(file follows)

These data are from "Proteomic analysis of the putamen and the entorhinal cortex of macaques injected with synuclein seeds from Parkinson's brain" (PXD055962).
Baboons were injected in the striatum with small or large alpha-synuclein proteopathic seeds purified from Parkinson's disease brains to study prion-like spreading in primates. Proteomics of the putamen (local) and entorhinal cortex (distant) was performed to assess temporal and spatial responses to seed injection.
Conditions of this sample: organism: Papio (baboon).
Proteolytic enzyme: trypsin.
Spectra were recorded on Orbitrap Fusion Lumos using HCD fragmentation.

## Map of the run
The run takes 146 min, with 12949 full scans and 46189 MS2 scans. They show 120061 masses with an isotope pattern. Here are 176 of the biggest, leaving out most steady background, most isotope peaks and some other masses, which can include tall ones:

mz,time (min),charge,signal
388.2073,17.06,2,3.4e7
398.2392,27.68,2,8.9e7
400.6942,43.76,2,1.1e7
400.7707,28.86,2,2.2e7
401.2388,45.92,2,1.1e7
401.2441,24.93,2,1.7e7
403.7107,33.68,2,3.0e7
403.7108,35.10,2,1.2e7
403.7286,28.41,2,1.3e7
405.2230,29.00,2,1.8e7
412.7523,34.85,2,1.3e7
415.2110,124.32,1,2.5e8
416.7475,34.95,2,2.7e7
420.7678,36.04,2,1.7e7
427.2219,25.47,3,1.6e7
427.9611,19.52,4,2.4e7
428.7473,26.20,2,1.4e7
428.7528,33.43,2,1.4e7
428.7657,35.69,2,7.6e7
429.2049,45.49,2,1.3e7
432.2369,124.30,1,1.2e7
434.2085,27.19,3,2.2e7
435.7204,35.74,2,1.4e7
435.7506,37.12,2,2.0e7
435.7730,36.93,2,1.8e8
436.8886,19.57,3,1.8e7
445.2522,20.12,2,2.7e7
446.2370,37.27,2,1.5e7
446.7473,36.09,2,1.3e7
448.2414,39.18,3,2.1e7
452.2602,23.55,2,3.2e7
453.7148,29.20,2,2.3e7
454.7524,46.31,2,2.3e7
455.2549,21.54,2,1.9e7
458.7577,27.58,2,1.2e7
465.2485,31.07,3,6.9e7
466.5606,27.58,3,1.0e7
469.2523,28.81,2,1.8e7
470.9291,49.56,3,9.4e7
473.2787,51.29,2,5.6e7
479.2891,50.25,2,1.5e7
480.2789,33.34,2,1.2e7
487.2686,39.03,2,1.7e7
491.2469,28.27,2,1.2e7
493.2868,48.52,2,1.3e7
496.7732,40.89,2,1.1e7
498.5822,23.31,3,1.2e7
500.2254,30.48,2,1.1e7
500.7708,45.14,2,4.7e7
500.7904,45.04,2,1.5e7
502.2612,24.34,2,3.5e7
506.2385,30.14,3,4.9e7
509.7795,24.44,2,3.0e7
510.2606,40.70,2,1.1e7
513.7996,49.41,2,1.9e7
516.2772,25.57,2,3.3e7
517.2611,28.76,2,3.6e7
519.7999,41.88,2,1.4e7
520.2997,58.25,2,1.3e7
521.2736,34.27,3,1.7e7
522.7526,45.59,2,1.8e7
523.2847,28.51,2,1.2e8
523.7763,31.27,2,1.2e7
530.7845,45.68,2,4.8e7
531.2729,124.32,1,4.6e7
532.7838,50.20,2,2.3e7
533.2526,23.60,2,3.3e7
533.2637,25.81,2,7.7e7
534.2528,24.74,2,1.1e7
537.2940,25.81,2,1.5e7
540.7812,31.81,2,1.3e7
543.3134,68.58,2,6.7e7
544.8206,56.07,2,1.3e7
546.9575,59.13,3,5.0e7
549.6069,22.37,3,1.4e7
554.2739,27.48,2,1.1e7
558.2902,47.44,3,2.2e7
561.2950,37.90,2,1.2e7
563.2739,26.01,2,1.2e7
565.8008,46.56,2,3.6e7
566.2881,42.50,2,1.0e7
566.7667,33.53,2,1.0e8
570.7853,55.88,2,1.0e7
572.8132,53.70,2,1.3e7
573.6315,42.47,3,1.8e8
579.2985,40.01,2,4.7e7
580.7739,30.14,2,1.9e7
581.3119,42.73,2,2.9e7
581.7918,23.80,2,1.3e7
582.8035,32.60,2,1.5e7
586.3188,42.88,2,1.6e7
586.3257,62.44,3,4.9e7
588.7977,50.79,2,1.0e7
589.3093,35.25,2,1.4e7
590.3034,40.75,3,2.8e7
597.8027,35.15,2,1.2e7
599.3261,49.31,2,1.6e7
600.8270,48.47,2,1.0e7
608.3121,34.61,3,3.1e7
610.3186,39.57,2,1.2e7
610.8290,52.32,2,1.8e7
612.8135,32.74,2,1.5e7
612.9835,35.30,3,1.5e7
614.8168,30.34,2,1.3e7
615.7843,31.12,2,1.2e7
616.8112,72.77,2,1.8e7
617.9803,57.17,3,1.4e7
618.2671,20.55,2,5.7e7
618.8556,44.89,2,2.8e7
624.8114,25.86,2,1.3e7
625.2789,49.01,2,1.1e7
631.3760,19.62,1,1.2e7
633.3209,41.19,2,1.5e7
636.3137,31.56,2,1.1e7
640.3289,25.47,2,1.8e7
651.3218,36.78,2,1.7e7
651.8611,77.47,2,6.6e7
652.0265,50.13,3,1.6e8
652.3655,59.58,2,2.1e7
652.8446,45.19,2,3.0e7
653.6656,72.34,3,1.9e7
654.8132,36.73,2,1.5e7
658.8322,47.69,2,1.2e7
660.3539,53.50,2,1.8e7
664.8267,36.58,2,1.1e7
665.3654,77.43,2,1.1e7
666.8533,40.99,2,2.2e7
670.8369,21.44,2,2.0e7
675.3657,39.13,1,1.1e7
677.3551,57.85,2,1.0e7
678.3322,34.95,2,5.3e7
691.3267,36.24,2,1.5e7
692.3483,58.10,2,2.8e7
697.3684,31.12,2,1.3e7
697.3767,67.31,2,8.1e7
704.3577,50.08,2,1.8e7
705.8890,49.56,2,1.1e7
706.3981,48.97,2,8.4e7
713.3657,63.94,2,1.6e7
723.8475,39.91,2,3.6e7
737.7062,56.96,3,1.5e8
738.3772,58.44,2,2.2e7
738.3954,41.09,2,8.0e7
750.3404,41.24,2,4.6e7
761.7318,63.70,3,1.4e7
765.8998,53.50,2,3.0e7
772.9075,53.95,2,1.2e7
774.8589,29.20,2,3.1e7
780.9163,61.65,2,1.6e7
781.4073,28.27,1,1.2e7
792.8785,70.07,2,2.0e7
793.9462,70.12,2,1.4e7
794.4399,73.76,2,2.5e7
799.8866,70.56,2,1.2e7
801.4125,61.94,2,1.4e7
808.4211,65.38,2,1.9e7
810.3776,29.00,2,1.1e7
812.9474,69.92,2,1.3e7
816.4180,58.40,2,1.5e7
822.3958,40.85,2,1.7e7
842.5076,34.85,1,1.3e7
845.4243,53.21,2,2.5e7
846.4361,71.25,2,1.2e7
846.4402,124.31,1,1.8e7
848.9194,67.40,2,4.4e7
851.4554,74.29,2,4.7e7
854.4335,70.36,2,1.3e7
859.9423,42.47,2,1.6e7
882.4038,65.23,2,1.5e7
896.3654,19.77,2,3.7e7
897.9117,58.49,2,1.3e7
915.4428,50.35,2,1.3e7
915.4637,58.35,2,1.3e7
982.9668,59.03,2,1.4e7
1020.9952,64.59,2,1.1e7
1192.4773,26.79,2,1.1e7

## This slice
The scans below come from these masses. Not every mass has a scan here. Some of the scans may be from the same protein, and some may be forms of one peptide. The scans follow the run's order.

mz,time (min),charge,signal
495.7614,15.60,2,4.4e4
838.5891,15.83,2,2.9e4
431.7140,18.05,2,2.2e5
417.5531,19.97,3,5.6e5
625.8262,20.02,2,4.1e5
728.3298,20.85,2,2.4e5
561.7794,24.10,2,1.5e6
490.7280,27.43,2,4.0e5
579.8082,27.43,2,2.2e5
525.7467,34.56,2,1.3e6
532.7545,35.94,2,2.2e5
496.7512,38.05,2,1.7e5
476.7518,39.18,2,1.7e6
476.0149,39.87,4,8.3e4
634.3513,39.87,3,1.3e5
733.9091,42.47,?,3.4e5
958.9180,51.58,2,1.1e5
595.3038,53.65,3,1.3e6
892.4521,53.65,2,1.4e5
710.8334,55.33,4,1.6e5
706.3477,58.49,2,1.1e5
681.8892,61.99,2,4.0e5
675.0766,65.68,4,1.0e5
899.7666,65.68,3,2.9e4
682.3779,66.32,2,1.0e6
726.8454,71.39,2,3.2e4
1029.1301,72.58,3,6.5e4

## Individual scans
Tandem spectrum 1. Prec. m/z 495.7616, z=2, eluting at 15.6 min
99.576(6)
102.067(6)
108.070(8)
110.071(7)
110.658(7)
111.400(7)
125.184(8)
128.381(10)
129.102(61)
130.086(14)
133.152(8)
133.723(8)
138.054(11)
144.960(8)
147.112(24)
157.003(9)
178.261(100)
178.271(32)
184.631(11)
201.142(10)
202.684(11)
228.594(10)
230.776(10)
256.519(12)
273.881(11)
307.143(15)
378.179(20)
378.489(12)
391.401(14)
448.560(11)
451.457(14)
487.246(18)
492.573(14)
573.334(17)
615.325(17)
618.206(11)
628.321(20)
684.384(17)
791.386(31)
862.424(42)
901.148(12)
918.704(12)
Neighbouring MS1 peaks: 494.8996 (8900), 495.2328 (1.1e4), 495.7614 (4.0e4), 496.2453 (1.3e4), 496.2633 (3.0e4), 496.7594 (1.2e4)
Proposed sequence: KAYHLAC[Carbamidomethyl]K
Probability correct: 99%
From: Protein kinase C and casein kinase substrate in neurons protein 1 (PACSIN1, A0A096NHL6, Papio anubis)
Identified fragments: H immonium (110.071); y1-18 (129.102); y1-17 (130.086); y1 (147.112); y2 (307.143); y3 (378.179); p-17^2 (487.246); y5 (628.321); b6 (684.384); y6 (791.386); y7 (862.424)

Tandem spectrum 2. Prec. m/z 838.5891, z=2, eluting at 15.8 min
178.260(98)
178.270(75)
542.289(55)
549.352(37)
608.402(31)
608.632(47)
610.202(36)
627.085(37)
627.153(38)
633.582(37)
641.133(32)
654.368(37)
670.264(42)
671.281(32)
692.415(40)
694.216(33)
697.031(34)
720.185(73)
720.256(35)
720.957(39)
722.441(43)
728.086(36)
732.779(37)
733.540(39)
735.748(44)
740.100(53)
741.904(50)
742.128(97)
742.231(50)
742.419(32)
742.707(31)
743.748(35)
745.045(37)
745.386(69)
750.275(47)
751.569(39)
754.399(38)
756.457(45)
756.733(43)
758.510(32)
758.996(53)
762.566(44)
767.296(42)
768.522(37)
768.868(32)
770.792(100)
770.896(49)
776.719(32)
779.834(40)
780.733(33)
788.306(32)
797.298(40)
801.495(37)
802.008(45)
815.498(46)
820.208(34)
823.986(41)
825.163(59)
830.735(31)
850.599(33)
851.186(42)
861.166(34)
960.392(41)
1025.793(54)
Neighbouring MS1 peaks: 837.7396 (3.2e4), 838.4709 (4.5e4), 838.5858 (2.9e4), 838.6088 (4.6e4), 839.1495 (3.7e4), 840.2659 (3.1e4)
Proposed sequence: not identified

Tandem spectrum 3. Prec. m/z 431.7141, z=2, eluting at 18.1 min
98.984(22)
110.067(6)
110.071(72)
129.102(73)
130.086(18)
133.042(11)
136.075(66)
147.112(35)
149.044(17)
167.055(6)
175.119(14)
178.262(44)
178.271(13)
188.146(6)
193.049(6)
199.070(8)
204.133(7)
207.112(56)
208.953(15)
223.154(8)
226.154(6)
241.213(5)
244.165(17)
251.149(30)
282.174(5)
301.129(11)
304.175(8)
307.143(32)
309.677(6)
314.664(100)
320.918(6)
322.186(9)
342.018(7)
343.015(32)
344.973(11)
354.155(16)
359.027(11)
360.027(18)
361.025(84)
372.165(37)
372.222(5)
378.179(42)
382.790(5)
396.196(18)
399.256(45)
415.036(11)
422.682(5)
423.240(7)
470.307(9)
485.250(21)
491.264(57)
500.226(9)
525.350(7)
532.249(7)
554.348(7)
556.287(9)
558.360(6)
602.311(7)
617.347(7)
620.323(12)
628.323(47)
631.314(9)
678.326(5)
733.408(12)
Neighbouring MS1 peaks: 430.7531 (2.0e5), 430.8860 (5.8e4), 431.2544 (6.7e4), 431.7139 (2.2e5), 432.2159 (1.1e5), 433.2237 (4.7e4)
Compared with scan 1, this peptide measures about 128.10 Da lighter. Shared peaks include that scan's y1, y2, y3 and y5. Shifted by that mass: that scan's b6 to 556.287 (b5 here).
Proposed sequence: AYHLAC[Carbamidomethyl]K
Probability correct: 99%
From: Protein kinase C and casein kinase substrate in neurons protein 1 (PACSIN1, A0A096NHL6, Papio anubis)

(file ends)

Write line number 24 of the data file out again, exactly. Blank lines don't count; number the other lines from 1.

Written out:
427.9611,19.52,4,2.4e7